Have you hired an accountant to handle your accounting? (If this doesn’t apply to you, we strongly encourage you to do so). Get in the habit of sending them receipts and documentation once a month, namely:

  • receipts for purchases;
  • sales receipts;
  • bank statements.

Noticed you might be missing some documents and/or receipts? Don’t wait for your paperwork to get backed up - track them down as soon as you can. Better to take a moment once a month to get your paperwork in order and save yourself the brain power for when you actually close out the books.

To help you navigate closing out the fiscal year with ease, Qonto offers two features that can simplify the process:

  • Accountant access: this way your accountant has access to your Qonto account dashboard and can directly export all your business’ transactions and receipts for processing.
  • Digitizing receipts: simply take a picture of your receipt, or forward it to a dedicated Qonto email address and have a certified “paper trail” online. And you can assign receipts to transactions in a click.

When do you need to close out your fiscal year?

As a general rule, your year-end accounting needs to be done by the 31 December.

That said, self-employed workers with BIC (industrial and commercial) profits can choose an alternative date for finishing their year-end close. This is the case for merchants and independent contractors.

Those with BNC (non-commercial) profits - like freelancers - must respect the deadline of 31 December, no matter the date they launched their business.

For example, if you’re a freelancer and you created a company (SASU ou EURL) in July, you still have to close out your fiscal year by the end of the calendar year, even if your business hasn’t been operational for 12 months.

Once you finish closing out the year, you have 7 months to settle, approve and submit your annual accounting to the tax authorities.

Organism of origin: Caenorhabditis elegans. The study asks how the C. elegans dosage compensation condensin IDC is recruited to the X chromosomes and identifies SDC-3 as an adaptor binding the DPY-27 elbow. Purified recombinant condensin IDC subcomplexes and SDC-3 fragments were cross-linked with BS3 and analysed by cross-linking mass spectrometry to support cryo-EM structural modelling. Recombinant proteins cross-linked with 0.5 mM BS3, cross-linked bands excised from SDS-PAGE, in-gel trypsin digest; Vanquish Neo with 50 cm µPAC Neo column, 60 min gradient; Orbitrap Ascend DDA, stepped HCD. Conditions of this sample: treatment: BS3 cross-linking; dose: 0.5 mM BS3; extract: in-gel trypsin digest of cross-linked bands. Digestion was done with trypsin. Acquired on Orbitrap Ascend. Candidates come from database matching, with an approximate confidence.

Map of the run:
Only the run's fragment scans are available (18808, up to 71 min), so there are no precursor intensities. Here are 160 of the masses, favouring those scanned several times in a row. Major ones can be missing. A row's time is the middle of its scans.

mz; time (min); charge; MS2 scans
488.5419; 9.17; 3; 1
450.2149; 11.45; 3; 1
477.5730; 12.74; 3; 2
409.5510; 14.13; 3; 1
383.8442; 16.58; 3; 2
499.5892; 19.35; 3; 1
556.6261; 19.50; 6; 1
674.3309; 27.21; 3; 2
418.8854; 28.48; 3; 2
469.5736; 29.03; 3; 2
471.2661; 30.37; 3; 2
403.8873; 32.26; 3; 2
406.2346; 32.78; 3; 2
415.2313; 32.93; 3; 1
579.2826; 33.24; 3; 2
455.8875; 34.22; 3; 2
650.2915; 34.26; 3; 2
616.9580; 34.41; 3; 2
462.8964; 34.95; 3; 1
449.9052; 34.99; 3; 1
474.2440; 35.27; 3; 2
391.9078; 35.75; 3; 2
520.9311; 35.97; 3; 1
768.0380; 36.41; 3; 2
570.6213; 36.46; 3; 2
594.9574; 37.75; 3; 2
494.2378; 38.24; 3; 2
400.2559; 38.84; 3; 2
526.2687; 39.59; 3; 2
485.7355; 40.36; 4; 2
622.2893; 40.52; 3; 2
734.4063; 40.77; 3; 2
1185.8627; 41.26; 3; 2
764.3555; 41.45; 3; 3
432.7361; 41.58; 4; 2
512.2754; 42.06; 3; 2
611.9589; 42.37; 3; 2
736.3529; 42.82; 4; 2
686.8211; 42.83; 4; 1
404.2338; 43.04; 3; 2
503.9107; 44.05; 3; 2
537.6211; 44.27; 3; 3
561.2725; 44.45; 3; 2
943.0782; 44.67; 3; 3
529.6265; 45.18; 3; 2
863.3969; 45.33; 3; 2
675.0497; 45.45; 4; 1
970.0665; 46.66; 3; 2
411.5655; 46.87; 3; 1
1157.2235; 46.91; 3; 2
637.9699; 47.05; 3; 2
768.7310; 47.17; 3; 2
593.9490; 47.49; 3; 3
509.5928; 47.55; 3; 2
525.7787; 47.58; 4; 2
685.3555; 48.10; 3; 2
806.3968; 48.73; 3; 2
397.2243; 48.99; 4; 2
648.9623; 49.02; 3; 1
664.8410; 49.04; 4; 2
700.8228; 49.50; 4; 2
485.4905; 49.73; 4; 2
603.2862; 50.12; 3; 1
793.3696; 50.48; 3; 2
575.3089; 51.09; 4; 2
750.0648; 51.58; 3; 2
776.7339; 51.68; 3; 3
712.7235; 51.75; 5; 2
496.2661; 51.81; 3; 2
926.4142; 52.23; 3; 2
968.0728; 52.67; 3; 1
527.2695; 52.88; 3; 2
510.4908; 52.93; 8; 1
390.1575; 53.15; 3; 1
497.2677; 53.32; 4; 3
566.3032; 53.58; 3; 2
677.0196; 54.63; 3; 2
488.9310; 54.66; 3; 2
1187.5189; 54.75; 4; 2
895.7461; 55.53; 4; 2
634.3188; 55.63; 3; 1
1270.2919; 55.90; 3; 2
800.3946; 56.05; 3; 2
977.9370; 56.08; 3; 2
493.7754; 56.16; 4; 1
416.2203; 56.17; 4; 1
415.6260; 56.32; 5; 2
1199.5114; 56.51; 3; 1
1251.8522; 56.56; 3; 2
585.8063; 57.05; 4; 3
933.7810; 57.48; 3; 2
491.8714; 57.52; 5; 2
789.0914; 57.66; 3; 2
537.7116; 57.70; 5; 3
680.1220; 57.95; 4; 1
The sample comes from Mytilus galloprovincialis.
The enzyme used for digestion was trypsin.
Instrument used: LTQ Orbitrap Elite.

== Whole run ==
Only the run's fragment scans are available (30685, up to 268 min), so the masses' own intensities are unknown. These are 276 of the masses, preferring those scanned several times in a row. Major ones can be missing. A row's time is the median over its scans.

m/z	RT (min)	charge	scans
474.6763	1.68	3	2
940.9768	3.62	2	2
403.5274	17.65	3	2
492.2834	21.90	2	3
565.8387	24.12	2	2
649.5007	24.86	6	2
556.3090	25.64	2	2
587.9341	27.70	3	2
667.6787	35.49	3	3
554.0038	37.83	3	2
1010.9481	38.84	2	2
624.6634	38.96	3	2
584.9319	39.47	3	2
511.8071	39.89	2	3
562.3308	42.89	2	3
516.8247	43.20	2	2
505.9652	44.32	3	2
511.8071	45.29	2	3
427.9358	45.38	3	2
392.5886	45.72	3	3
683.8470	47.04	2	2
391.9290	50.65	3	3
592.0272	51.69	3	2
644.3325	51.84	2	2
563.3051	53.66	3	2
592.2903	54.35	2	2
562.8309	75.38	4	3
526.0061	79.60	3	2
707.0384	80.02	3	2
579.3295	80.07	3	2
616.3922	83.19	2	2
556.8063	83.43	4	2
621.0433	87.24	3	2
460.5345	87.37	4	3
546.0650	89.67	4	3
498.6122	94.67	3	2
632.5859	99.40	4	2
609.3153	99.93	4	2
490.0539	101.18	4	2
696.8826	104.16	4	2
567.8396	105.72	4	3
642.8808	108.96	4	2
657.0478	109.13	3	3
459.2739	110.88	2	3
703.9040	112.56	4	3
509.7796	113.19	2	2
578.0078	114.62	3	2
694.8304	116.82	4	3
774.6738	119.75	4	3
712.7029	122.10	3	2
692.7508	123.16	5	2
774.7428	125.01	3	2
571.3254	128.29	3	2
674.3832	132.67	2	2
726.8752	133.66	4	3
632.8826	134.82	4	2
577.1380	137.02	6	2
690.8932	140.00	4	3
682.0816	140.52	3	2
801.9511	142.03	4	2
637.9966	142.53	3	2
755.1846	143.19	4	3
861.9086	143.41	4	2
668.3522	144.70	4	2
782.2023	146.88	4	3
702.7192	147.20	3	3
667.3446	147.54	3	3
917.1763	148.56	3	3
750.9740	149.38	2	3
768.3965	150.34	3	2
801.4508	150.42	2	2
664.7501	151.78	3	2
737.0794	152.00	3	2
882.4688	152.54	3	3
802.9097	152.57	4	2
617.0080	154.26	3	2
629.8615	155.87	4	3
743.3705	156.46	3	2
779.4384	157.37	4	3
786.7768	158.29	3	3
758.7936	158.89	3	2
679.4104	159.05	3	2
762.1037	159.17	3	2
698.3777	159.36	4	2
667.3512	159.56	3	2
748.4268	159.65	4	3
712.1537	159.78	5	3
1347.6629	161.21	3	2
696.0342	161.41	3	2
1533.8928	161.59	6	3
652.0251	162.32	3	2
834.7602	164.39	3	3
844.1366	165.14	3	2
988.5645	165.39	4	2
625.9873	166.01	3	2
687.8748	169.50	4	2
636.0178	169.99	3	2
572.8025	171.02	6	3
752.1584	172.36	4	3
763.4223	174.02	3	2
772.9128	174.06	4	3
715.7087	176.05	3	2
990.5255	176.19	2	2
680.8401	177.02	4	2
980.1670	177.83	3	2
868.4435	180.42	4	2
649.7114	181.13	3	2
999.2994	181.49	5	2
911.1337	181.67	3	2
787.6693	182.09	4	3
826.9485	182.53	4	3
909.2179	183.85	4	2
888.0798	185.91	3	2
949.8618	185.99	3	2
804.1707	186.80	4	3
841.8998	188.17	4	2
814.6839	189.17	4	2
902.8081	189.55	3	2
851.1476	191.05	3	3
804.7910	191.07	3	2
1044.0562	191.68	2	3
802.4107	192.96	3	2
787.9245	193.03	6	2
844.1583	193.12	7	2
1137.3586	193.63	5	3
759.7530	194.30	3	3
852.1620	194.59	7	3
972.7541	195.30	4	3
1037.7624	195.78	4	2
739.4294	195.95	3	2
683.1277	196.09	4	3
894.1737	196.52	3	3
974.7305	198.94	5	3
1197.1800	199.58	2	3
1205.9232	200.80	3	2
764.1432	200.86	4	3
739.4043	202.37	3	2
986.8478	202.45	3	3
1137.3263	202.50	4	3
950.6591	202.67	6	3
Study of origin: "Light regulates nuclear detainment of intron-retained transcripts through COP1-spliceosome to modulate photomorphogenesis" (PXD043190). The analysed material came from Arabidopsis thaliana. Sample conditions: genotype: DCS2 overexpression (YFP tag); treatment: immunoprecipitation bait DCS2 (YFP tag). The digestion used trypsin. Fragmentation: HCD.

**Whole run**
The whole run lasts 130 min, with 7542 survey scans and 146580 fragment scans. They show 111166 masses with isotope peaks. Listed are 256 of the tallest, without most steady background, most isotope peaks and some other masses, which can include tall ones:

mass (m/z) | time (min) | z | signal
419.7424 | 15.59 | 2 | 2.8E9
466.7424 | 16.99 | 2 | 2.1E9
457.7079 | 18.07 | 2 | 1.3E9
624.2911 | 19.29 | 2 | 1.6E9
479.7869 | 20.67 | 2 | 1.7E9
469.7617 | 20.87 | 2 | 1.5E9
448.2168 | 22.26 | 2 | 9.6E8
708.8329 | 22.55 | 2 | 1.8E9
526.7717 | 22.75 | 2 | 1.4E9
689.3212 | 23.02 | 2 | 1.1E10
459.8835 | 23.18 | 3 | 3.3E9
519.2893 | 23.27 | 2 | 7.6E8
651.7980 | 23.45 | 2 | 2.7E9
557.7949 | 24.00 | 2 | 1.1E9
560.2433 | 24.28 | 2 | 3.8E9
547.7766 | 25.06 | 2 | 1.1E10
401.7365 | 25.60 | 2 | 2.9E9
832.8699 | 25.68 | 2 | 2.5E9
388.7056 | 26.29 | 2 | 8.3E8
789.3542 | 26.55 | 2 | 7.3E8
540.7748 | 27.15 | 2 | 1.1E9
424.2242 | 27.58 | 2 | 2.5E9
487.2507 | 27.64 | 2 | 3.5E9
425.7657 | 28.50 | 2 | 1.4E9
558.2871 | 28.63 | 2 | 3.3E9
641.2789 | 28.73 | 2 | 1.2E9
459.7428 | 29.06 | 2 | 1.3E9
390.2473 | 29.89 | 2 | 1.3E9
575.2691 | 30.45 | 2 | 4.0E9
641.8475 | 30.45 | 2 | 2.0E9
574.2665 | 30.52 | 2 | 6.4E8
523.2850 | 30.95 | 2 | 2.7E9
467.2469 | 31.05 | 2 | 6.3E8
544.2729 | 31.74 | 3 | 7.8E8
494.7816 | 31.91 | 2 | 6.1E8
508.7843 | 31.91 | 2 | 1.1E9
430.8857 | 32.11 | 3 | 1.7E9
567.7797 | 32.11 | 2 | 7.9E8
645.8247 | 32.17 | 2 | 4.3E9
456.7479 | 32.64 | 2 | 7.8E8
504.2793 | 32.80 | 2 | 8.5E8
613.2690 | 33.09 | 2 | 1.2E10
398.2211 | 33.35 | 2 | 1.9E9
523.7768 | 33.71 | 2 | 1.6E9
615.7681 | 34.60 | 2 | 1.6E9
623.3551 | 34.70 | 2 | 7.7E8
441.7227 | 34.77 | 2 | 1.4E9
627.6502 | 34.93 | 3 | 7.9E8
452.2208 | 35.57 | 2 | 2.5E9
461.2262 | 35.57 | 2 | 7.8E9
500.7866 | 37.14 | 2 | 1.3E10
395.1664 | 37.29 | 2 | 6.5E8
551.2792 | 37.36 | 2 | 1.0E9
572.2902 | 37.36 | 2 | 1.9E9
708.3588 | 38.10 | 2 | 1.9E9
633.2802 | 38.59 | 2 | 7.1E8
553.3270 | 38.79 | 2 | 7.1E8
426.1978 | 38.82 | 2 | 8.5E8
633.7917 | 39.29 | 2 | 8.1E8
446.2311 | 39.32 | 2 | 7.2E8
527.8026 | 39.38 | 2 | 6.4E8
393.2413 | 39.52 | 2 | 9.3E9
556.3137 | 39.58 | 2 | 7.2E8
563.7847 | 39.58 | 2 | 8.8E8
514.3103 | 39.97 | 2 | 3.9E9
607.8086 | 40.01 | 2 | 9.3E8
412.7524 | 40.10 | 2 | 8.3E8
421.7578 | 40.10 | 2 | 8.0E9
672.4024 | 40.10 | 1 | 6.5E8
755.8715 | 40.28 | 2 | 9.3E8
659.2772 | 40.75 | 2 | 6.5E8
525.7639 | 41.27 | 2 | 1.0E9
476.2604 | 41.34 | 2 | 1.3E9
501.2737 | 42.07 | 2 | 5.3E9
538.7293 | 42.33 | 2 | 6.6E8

What documents do you need to provide to close out your business’ accounts for the fiscal year?

You don’t necessarily need to put together documentation to perform a year-end closure in and of itself. You simply need to stop registering accounting entries for the past fiscal year.

However, as mentioned above, you must submit your year-end accounting to the tax authorities within 7 months of closing out the fiscal year.

Your year-end accounting should include three key documents:

A balance sheet

Your balance sheet essentially sums up all your business’ activity, both active (your accounts receivable, treasury, stocks) and passive (your debt, for example). Some say that your balance sheet is a snapshot of your company’s finances at a given moment.

A profit and loss

If the balance sheet is a snapshot of company finances, then the profit and loss sheet is the film. It contains:

  • your company’s income, such as sales revenue, or any other incoming funds;
  • your company’s expenses, meaning the costs of running your business.

What this document does is follow the progression and evolution of your company’s finances over the course of the fiscal year. It also allows you to calculate its net worth.

💡 A quick vocab refresher: the net worth of a company is the difference between its assets (income) and its liabilities (costs). It helps determine whether or not your company is running at a profit or a loss.

An accounting annex

Your accounting annex helps explain your balance sheet and your profit and loss statement to those who examine them. It’s like the user’s guide to your year-end accounting. More specifically, it outlines the rules and methods you (or your accountant) used to put together the year-end accounting.

Good news: as a freelancer, you are not legally obligated to write out an annex, provided you don’t surpass more than two of the three following thresholds:

  • your annual turnover is €700,000 or less;
  • your balance sheet is €350,000 or less;
  • you have no more than 10 employees.

Do you need to hire a certified accountant for a year-end close?

In theory, no. It’s not mandatory.

With that being said, as you well know, closing out the fiscal year and performing the necessary accounting that goes with it is a consuming, complex task. It demands a certain level of discipline as well as some technical accounting knowledge to do it well. And, being self-employed, you don’t have a CFO to share the demands of this accounting exercise.

This is why it is generally recommended to hire a professional accountant to outsource this kind of work, if only to avoid entry mistakes and accidental omissions.

If despite everything you still want to manage your year-end close yourself, we strongly recommend that you use one of the templates that you can find on the Finances Publiques website.

Are you a freelancer looking to open a professional account for your business? Discover Qonto, the business account that simplifies your everyday finances.